Three Minute Thesis – A Chance to Present Your Research and Compete for Cash Prizes!
Three Minute Thesis (3MT), an academic competition that began at the University of Queensland, is being held at Kent State University for the fifth year. The contest is an opportunity for graduate students to crystalize and consolidate their complex research into a captivating three-minute presentation for a chance to win cash prizes. Prizes will be awarded to the top three contestants as well as one ‘People’s Choice’ award based on a vote from the audience for the best presentation.
First place: $500
Second place: $300
Third place: $200
People’s Choice: $200
About 20 to 25 students will be able to compete in each preliminary round – held at 12 p.m. on Thursday, October 17 and Friday, October 18. The top presenters from each preliminary round will then move on to the Finals, which will be held on Friday, October 25.
“When I applied for a job, my interviewers had already seen my 3MT YouTube video and learned more about who I am.” – Mona Matar, Applied Mathematics
Want to hear more about Three Minute Thesis firsthand? We’ve asked some of our past winners to expand on their experiences. Adam Kulp, a doctoral student in biomedical sciences, placed first in 2018’s Three Minute Thesis; Mona Matar, a doctoral student in applied mathematics, placed first in 2017 and Patrick Ulrich, a master student in theatre studies, placed second that same year.
What did you choose to present at Three Minute Thesis?
“My research was about finding important nodes and connections in a network. The network can represent social connections such as Facebook, transportations such as flights between airports, biological such as protein interactions, and so on. Since the 3MT audience is so diverse as far as disciplines and academic levels, I picked for my presentation an example that anyone can relate to: a group of people spreading a rumor.” – Mona Matar, Applied Mathematics
“My presentation was a brief overview of the molecular mechanism behind fearful memories.
In short, when someone is facing a stressful or fearful scenario, there is (in general) an enhancement of the memory. One molecule that could contribute to this behavior is the stress hormone corticosterone (cortisol in humans; CORT). CORT can enhance contextual fear memory. We removed CORT from the rat and found the rats did not fully remember the fearful memory.” – Adam Kulp, Biomedical Sciences
“My presentation was titled “Set in Motion.” I spoke about the process that theatrical designers go through to tell the story of the play or musical they are designing. I focused on my experience in designing the scenery for the Broadway musical, Little Women, that was produced at Kent State.” – Patrick Ulrich, Theatre Studies
What did you find to be the most beneficial aspect of 3MT?
“The 3MT simulated the classic "elevator talk" where you have a short time period to educate your possible employer. Now that I am applying for jobs, I am finding it a necessary skill to describe your very complex research into very basic terms that anyone should be able to understand. I found that the 3MT helped me consolidate my research to the point employers unfamiliar with science can understand.” – Adam Kulp, Biomedical Sciences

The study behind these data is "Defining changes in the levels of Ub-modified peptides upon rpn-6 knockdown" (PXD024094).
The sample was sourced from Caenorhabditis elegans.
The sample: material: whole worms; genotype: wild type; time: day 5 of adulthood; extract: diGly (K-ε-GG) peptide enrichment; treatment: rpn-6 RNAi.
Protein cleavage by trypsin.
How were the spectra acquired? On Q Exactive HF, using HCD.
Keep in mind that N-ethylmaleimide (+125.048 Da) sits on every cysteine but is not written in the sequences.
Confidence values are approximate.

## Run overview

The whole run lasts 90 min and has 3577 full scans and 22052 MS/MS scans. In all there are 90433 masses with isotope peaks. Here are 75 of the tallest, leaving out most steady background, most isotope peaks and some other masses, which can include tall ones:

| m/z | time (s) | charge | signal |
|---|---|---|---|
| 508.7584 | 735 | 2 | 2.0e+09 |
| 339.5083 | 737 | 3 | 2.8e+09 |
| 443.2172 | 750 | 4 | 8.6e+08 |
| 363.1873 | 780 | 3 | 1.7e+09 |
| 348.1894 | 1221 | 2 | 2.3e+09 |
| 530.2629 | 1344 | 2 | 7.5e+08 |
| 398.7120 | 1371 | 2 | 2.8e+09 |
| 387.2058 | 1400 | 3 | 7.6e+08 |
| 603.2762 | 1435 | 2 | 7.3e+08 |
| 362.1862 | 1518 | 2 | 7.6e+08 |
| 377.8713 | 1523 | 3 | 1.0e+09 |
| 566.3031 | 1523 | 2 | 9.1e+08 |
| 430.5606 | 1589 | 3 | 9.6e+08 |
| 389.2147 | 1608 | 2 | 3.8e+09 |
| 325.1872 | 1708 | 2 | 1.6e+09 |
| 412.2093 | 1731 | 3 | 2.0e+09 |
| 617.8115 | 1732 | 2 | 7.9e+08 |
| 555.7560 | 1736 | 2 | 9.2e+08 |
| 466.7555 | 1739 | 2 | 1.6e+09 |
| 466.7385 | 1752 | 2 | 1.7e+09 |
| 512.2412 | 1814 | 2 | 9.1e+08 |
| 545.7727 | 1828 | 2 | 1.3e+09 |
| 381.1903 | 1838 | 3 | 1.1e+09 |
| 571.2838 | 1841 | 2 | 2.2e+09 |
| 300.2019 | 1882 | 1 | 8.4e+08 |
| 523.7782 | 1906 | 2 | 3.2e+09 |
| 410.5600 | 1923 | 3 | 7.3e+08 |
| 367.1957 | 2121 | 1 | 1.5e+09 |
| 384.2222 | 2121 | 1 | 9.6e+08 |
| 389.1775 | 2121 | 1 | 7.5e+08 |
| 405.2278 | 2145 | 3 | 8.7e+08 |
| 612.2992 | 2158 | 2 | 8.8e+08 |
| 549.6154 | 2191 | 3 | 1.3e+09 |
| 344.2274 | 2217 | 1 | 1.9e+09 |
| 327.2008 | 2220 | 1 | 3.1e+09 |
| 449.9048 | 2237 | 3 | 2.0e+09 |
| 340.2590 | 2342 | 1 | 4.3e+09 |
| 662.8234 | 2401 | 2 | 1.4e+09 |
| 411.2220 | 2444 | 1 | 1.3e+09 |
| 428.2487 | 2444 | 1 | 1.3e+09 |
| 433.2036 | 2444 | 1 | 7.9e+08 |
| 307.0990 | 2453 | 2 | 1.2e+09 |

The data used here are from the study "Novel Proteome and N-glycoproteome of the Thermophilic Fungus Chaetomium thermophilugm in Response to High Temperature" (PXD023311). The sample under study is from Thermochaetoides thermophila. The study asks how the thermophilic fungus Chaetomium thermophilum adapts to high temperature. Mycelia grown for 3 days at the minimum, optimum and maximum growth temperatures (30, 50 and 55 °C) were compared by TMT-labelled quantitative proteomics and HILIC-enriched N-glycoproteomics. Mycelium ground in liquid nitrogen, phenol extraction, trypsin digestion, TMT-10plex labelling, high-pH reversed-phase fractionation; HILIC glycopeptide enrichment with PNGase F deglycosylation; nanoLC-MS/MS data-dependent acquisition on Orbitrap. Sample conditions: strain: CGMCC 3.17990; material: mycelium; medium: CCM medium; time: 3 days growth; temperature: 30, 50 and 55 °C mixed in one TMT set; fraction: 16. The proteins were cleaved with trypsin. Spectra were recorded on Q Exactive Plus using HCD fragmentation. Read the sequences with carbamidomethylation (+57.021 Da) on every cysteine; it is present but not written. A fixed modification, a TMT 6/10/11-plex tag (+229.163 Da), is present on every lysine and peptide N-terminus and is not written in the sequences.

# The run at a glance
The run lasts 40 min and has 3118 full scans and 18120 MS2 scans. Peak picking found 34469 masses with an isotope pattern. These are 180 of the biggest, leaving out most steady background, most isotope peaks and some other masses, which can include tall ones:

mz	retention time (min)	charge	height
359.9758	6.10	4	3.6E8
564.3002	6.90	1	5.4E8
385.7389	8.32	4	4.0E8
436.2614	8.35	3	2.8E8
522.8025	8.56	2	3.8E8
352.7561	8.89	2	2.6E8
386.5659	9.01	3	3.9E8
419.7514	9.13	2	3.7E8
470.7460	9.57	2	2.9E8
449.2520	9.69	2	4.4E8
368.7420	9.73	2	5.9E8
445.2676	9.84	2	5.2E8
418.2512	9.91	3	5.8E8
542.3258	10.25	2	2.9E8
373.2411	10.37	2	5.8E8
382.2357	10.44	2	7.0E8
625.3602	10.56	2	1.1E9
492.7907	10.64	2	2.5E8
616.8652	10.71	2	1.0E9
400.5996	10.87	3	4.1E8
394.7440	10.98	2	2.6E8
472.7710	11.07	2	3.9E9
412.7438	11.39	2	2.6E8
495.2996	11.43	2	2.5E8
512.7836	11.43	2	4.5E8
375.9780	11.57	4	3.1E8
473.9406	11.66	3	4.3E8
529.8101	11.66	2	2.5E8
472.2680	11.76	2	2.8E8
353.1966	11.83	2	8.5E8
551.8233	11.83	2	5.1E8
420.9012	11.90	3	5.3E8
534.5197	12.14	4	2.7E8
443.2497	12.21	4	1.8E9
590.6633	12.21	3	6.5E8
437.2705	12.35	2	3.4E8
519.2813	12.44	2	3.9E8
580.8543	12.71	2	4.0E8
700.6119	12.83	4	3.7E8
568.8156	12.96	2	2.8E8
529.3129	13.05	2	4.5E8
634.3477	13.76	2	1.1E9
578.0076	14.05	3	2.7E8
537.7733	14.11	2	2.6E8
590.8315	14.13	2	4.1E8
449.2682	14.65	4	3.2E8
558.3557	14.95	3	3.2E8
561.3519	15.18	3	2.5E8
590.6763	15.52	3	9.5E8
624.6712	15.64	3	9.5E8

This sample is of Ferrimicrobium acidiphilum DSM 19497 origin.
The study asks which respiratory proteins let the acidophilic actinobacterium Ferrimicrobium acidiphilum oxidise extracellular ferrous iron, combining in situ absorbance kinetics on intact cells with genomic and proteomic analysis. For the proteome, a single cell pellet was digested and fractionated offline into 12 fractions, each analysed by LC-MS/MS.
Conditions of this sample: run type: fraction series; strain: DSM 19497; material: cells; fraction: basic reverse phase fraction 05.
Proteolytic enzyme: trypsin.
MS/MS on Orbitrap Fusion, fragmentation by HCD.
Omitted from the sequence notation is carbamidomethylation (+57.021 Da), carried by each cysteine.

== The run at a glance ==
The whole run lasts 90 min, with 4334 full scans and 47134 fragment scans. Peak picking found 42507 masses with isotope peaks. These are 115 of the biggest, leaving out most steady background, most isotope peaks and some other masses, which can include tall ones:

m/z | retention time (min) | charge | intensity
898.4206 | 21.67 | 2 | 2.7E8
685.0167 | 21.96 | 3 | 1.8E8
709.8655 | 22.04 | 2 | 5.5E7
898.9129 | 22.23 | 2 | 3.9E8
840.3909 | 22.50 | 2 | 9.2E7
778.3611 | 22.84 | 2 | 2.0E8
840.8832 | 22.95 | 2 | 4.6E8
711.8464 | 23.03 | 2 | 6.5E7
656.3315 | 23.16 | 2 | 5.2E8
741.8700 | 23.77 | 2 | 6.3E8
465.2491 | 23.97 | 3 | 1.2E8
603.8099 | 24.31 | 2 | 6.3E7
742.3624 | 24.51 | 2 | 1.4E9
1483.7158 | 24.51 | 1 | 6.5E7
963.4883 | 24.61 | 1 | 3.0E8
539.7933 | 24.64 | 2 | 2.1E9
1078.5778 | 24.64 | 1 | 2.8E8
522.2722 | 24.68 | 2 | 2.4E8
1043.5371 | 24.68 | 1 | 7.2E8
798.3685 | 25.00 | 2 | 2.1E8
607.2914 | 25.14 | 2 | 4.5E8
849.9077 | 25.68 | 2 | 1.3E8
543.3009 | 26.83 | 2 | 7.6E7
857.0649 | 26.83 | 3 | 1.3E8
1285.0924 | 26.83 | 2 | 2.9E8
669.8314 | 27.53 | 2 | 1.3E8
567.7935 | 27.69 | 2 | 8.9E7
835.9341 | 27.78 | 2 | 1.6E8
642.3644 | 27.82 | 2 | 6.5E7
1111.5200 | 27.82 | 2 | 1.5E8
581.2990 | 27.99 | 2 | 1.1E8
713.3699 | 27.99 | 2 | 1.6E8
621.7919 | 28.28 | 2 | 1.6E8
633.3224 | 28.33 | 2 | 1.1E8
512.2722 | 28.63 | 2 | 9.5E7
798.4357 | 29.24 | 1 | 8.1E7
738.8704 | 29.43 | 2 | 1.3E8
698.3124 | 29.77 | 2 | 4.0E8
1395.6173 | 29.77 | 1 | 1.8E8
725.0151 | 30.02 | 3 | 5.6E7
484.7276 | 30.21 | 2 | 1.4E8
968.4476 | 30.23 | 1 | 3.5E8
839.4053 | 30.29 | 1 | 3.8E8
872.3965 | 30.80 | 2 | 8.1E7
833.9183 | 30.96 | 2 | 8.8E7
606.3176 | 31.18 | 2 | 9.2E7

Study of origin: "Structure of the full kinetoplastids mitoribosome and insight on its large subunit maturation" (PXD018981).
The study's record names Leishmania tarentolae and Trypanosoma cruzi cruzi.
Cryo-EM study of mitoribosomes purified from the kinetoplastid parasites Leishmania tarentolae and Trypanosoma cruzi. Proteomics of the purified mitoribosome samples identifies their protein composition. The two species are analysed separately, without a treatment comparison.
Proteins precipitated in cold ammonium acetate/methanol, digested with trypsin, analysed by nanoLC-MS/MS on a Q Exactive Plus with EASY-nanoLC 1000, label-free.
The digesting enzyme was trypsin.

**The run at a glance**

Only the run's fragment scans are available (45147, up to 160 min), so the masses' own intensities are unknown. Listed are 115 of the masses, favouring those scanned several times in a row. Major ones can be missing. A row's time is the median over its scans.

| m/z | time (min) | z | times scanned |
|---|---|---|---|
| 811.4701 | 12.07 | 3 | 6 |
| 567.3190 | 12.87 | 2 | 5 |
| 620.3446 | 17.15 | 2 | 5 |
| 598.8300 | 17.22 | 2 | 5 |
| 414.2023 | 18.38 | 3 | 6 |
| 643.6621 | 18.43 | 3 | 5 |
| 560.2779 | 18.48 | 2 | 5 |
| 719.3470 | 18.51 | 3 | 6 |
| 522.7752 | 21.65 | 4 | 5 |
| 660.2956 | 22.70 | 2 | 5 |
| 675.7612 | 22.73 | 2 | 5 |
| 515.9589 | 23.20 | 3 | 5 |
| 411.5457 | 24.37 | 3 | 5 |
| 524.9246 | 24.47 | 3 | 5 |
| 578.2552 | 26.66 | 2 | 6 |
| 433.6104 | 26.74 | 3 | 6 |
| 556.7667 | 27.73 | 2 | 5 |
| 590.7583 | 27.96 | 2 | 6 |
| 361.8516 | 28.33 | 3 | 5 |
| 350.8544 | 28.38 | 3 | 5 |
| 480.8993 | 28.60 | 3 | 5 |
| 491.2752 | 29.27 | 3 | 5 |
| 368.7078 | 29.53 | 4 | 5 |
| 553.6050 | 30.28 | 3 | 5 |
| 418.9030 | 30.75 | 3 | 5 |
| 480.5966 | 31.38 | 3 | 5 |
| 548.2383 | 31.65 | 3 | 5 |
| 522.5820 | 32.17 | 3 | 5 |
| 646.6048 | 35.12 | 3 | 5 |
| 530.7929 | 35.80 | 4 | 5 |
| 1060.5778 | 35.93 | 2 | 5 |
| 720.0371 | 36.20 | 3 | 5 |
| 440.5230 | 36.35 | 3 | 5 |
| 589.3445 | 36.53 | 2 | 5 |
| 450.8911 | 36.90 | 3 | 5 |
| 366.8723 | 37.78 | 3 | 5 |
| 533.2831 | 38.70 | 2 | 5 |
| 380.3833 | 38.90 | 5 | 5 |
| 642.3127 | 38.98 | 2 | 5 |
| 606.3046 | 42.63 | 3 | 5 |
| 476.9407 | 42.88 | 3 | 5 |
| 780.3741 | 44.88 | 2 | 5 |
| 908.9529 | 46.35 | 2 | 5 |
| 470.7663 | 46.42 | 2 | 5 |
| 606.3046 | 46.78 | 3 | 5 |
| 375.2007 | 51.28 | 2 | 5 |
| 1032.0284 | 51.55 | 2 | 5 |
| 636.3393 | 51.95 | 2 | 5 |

“I gained confidence in my knowledge and chosen field of study. It was refreshing to see the genuine interest in my art from so many different people across campus. Too often artists feel sub-par to scientists, mathematicians or engineers and 3MT allowed me to see that we are all integral parts of society as a whole.” – Patrick Ulrich, Theatre Studies
“I learned how to explain my research to people who are not in my field, specifically to people who think that math is "boring." It is very easy to keep going and going when someone asks about your research since you invested so much time doing it, and you have strong opinions about what works and what does not work, then you start explaining how you approach is beneficial to your discipline society, and soon enough, they regret asking about your work.” – Mona Mata, Applied Mathematics
Do you have any advice or recommendations for students considering competing?
“All of the work we are doing as graduate students matters, so don’t be afraid to share your passion with the campus community. It is natural for you to get nervous when you have to present something in front of a large crowd, especially in a competitive setting. All of the Three Minute Thesis participants were so supportive of one another and we celebrated in one another’s work and success.” – Patrick Ulrich, Theatre Studies
“Know your audience! If the audience has limited knowledge in your field, do not talk to them the same way you would talk to your advisor. Give a good reason why people should care about your research. Provide economic or practical reasoning to the audience. Only use one to two jargon words in your entire talk.” – Adam Kulp, Biomedical Sciences
“Do it! You have nothing to lose. It is fun, exciting and challenging!” – Mona Matar, Applied Mathematics
“I felt connected to the university in a way I hadn't before experienced. As a graduate student, I spent all of my days with a limited group of people in limited spaces of the same building. This competition gave me the opportunity to spend time with graduate students from across campus and create lasting connections and friendships.” – Patrick Ulrich, Theatre Studies
The deadline to register for Three Minute Thesis is Wednesday, October 9 at 11:59 p.m. so be sure to sign up as soon as possible! When registering for the competition, you will need to provide a title and your availability for the preliminary rounds.
You can review rules for the competition here.